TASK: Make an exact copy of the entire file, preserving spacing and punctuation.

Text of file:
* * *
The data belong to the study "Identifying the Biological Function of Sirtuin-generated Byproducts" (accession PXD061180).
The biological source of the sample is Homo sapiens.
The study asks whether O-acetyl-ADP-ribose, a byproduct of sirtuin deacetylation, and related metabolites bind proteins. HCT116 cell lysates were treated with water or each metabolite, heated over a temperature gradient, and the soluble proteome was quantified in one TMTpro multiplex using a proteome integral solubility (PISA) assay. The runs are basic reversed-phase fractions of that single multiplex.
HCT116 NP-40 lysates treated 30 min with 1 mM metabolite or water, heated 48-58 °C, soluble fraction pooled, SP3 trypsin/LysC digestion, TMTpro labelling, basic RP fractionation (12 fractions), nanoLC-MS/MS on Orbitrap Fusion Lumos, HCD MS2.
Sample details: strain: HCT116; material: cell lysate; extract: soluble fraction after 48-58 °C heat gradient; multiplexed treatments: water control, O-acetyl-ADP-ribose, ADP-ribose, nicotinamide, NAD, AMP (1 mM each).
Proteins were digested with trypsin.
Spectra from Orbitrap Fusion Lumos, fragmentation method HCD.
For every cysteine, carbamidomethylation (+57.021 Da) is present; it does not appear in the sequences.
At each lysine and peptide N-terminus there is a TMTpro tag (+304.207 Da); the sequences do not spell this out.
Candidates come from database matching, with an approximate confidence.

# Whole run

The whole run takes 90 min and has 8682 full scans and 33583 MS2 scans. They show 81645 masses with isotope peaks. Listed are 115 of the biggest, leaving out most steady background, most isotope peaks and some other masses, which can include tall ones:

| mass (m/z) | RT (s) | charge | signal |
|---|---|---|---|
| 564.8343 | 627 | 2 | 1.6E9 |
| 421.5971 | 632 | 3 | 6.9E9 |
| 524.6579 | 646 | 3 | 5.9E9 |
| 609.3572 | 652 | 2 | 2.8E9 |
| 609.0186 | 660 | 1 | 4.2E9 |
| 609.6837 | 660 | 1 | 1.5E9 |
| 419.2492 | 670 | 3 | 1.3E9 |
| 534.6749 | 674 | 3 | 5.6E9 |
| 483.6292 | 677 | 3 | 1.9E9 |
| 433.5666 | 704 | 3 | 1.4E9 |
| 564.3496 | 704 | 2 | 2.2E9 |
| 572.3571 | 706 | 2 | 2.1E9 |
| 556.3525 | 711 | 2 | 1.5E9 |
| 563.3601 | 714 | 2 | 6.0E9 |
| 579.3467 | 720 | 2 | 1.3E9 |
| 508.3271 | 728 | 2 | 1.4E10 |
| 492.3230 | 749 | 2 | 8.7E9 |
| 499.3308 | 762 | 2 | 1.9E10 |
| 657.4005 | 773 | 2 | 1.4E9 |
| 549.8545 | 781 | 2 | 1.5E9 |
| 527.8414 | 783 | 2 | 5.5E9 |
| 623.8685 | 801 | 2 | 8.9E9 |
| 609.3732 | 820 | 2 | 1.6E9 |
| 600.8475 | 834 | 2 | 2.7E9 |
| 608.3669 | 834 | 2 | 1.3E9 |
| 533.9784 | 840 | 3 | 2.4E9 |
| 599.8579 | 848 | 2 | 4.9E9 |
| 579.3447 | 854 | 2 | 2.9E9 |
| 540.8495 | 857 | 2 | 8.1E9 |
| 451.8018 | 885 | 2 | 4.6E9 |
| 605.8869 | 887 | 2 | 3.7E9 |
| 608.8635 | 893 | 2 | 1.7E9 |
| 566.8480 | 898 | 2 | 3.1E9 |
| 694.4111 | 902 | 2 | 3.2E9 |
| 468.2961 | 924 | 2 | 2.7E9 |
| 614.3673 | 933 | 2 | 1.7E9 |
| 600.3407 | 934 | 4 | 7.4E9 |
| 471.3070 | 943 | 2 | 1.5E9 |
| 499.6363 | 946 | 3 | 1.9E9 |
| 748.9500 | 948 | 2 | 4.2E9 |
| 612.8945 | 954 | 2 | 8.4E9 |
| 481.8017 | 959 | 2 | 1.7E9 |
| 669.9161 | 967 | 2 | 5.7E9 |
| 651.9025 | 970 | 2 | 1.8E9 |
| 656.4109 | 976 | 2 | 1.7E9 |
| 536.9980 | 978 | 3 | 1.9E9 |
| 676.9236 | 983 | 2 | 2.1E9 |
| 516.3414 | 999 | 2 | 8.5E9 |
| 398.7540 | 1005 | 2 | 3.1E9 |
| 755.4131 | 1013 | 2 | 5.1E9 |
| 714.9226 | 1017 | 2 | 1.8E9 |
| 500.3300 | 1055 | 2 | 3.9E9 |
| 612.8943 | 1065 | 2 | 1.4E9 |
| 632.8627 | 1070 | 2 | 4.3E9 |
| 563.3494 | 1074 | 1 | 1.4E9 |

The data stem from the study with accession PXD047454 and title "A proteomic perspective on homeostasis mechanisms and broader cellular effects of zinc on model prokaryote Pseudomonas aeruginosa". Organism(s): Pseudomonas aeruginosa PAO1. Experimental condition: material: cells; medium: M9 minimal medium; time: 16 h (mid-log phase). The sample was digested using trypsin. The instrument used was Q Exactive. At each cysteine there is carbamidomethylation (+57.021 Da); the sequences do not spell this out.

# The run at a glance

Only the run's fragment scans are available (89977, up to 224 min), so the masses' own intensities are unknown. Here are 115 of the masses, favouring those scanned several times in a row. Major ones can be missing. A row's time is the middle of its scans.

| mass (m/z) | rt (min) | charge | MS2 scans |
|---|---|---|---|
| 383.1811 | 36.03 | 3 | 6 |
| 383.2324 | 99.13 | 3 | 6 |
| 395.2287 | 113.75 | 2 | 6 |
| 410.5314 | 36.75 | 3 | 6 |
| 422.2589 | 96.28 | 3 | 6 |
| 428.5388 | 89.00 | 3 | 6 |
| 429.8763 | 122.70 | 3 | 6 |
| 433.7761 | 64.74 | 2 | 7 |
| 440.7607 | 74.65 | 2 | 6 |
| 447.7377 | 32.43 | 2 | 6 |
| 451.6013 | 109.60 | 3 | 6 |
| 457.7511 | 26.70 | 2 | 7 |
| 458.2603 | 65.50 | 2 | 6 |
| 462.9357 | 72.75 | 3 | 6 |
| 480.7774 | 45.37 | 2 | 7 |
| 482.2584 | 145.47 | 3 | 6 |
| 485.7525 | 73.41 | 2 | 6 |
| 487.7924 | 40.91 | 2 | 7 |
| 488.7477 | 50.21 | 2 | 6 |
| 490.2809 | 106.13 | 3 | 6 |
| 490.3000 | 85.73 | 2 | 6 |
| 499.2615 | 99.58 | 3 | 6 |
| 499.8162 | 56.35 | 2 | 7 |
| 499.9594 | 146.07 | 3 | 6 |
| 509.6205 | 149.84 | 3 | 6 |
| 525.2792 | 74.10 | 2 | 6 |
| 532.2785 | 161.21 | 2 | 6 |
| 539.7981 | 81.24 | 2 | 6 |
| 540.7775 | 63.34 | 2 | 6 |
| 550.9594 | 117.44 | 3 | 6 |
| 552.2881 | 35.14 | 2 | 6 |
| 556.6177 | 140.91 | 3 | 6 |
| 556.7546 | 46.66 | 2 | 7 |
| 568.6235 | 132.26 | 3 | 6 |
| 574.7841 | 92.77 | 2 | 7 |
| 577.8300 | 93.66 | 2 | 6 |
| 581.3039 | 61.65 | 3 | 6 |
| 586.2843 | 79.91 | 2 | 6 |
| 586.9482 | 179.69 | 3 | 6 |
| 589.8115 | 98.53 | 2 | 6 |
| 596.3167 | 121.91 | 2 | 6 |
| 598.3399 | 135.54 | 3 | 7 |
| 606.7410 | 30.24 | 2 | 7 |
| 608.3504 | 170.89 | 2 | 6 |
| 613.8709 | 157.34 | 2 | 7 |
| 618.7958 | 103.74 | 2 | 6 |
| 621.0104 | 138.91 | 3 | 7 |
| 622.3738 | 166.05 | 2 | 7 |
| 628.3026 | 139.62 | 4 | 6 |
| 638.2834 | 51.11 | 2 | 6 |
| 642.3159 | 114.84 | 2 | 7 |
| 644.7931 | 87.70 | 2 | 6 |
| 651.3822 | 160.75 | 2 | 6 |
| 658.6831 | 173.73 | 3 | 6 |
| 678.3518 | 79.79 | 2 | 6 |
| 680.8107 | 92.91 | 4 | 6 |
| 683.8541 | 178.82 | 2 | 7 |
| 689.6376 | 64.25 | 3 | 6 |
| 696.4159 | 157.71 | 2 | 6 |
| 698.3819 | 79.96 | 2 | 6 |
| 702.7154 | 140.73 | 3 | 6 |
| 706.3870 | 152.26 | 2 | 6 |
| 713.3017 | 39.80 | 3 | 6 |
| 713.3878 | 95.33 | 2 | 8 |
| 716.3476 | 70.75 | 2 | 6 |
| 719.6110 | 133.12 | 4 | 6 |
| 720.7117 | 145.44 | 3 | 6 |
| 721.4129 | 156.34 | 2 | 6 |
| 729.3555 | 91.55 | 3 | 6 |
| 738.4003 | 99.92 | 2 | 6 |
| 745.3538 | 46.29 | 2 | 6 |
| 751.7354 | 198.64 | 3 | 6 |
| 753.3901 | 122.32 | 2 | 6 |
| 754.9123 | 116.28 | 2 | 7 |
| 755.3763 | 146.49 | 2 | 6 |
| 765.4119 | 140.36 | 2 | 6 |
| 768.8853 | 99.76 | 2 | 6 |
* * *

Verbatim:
The data belong to the study "Identifying the Biological Function of Sirtuin-generated Byproducts" (accession PXD061180).
The biological source of the sample is Homo sapiens.
The study asks whether O-acetyl-ADP-ribose, a byproduct of sirtuin deacetylation, and related metabolites bind proteins. HCT116 cell lysates were treated with water or each metabolite, heated over a temperature gradient, and the soluble proteome was quantified in one TMTpro multiplex using a proteome integral solubility (PISA) assay. The runs are basic reversed-phase fractions of that single multiplex.
HCT116 NP-40 lysates treated 30 min with 1 mM metabolite or water, heated 48-58 °C, soluble fraction pooled, SP3 trypsin/LysC digestion, TMTpro labelling, basic RP fractionation (12 fractions), nanoLC-MS/MS on Orbitrap Fusion Lumos, HCD MS2.
Sample details: strain: HCT116; material: cell lysate; extract: soluble fraction after 48-58 °C heat gradient; multiplexed treatments: water control, O-acetyl-ADP-ribose, ADP-ribose, nicotinamide, NAD, AMP (1 mM each).
Proteins were digested with trypsin.
Spectra from Orbitrap Fusion Lumos, fragmentation method HCD.
For every cysteine, carbamidomethylation (+57.021 Da) is present; it does not appear in the sequences.
At each lysine and peptide N-terminus there is a TMTpro tag (+304.207 Da); the sequences do not spell this out.
Candidates come from database matching, with an approximate confidence.

# Whole run

The whole run takes 90 min and has 8682 full scans and 33583 MS2 scans. They show 81645 masses with isotope peaks. Listed are 115 of the biggest, leaving out most steady background, most isotope peaks and some other masses, which can include tall ones:

| mass (m/z) | RT (s) | charge | signal |
|---|---|---|---|
| 564.8343 | 627 | 2 | 1.6E9 |
| 421.5971 | 632 | 3 | 6.9E9 |
| 524.6579 | 646 | 3 | 5.9E9 |
| 609.3572 | 652 | 2 | 2.8E9 |
| 609.0186 | 660 | 1 | 4.2E9 |
| 609.6837 | 660 | 1 | 1.5E9 |
| 419.2492 | 670 | 3 | 1.3E9 |
| 534.6749 | 674 | 3 | 5.6E9 |
| 483.6292 | 677 | 3 | 1.9E9 |
| 433.5666 | 704 | 3 | 1.4E9 |
| 564.3496 | 704 | 2 | 2.2E9 |
| 572.3571 | 706 | 2 | 2.1E9 |
| 556.3525 | 711 | 2 | 1.5E9 |
| 563.3601 | 714 | 2 | 6.0E9 |
| 579.3467 | 720 | 2 | 1.3E9 |
| 508.3271 | 728 | 2 | 1.4E10 |
| 492.3230 | 749 | 2 | 8.7E9 |
| 499.3308 | 762 | 2 | 1.9E10 |
| 657.4005 | 773 | 2 | 1.4E9 |
| 549.8545 | 781 | 2 | 1.5E9 |
| 527.8414 | 783 | 2 | 5.5E9 |
| 623.8685 | 801 | 2 | 8.9E9 |
| 609.3732 | 820 | 2 | 1.6E9 |
| 600.8475 | 834 | 2 | 2.7E9 |
| 608.3669 | 834 | 2 | 1.3E9 |
| 533.9784 | 840 | 3 | 2.4E9 |
| 599.8579 | 848 | 2 | 4.9E9 |
| 579.3447 | 854 | 2 | 2.9E9 |
| 540.8495 | 857 | 2 | 8.1E9 |
| 451.8018 | 885 | 2 | 4.6E9 |
| 605.8869 | 887 | 2 | 3.7E9 |
| 608.8635 | 893 | 2 | 1.7E9 |
| 566.8480 | 898 | 2 | 3.1E9 |
| 694.4111 | 902 | 2 | 3.2E9 |
| 468.2961 | 924 | 2 | 2.7E9 |
| 614.3673 | 933 | 2 | 1.7E9 |
| 600.3407 | 934 | 4 | 7.4E9 |
| 471.3070 | 943 | 2 | 1.5E9 |
| 499.6363 | 946 | 3 | 1.9E9 |
| 748.9500 | 948 | 2 | 4.2E9 |
| 612.8945 | 954 | 2 | 8.4E9 |
| 481.8017 | 959 | 2 | 1.7E9 |
| 669.9161 | 967 | 2 | 5.7E9 |
| 651.9025 | 970 | 2 | 1.8E9 |
| 656.4109 | 976 | 2 | 1.7E9 |
| 536.9980 | 978 | 3 | 1.9E9 |
| 676.9236 | 983 | 2 | 2.1E9 |
| 516.3414 | 999 | 2 | 8.5E9 |
| 398.7540 | 1005 | 2 | 3.1E9 |
| 755.4131 | 1013 | 2 | 5.1E9 |
| 714.9226 | 1017 | 2 | 1.8E9 |
| 500.3300 | 1055 | 2 | 3.9E9 |
| 612.8943 | 1065 | 2 | 1.4E9 |
| 632.8627 | 1070 | 2 | 4.3E9 |
| 563.3494 | 1074 | 1 | 1.4E9 |

The data stem from the study with accession PXD047454 and title "A proteomic perspective on homeostasis mechanisms and broader cellular effects of zinc on model prokaryote Pseudomonas aeruginosa". Organism(s): Pseudomonas aeruginosa PAO1. Experimental condition: material: cells; medium: M9 minimal medium; time: 16 h (mid-log phase). The sample was digested using trypsin. The instrument used was Q Exactive. At each cysteine there is carbamidomethylation (+57.021 Da); the sequences do not spell this out.

# The run at a glance

Only the run's fragment scans are available (89977, up to 224 min), so the masses' own intensities are unknown. Here are 115 of the masses, favouring those scanned several times in a row. Major ones can be missing. A row's time is the middle of its scans.

| mass (m/z) | rt (min) | charge | MS2 scans |
|---|---|---|---|
| 383.1811 | 36.03 | 3 | 6 |
| 383.2324 | 99.13 | 3 | 6 |
| 395.2287 | 113.75 | 2 | 6 |
| 410.5314 | 36.75 | 3 | 6 |
| 422.2589 | 96.28 | 3 | 6 |
| 428.5388 | 89.00 | 3 | 6 |
| 429.8763 | 122.70 | 3 | 6 |
| 433.7761 | 64.74 | 2 | 7 |
| 440.7607 | 74.65 | 2 | 6 |
| 447.7377 | 32.43 | 2 | 6 |
| 451.6013 | 109.60 | 3 | 6 |
| 457.7511 | 26.70 | 2 | 7 |
| 458.2603 | 65.50 | 2 | 6 |
| 462.9357 | 72.75 | 3 | 6 |
| 480.7774 | 45.37 | 2 | 7 |
| 482.2584 | 145.47 | 3 | 6 |
| 485.7525 | 73.41 | 2 | 6 |
| 487.7924 | 40.91 | 2 | 7 |
| 488.7477 | 50.21 | 2 | 6 |
| 490.2809 | 106.13 | 3 | 6 |
| 490.3000 | 85.73 | 2 | 6 |
| 499.2615 | 99.58 | 3 | 6 |
| 499.8162 | 56.35 | 2 | 7 |
| 499.9594 | 146.07 | 3 | 6 |
| 509.6205 | 149.84 | 3 | 6 |
| 525.2792 | 74.10 | 2 | 6 |
| 532.2785 | 161.21 | 2 | 6 |
| 539.7981 | 81.24 | 2 | 6 |
| 540.7775 | 63.34 | 2 | 6 |
| 550.9594 | 117.44 | 3 | 6 |
| 552.2881 | 35.14 | 2 | 6 |
| 556.6177 | 140.91 | 3 | 6 |
| 556.7546 | 46.66 | 2 | 7 |
| 568.6235 | 132.26 | 3 | 6 |
| 574.7841 | 92.77 | 2 | 7 |
| 577.8300 | 93.66 | 2 | 6 |
| 581.3039 | 61.65 | 3 | 6 |
| 586.2843 | 79.91 | 2 | 6 |
| 586.9482 | 179.69 | 3 | 6 |
| 589.8115 | 98.53 | 2 | 6 |
| 596.3167 | 121.91 | 2 | 6 |
| 598.3399 | 135.54 | 3 | 7 |
| 606.7410 | 30.24 | 2 | 7 |
| 608.3504 | 170.89 | 2 | 6 |
| 613.8709 | 157.34 | 2 | 7 |
| 618.7958 | 103.74 | 2 | 6 |
| 621.0104 | 138.91 | 3 | 7 |
| 622.3738 | 166.05 | 2 | 7 |
| 628.3026 | 139.62 | 4 | 6 |
| 638.2834 | 51.11 | 2 | 6 |
| 642.3159 | 114.84 | 2 | 7 |
| 644.7931 | 87.70 | 2 | 6 |
| 651.3822 | 160.75 | 2 | 6 |
| 658.6831 | 173.73 | 3 | 6 |
| 678.3518 | 79.79 | 2 | 6 |
| 680.8107 | 92.91 | 4 | 6 |
| 683.8541 | 178.82 | 2 | 7 |
| 689.6376 | 64.25 | 3 | 6 |
| 696.4159 | 157.71 | 2 | 6 |
| 698.3819 | 79.96 | 2 | 6 |
| 702.7154 | 140.73 | 3 | 6 |
| 706.3870 | 152.26 | 2 | 6 |
| 713.3017 | 39.80 | 3 | 6 |
| 713.3878 | 95.33 | 2 | 8 |
| 716.3476 | 70.75 | 2 | 6 |
| 719.6110 | 133.12 | 4 | 6 |
| 720.7117 | 145.44 | 3 | 6 |
| 721.4129 | 156.34 | 2 | 6 |
| 729.3555 | 91.55 | 3 | 6 |
| 738.4003 | 99.92 | 2 | 6 |
| 745.3538 | 46.29 | 2 | 6 |
| 751.7354 | 198.64 | 3 | 6 |
| 753.3901 | 122.32 | 2 | 6 |
| 754.9123 | 116.28 | 2 | 7 |
| 755.3763 | 146.49 | 2 | 6 |
| 765.4119 | 140.36 | 2 | 6 |
| 768.8853 | 99.76 | 2 | 6 |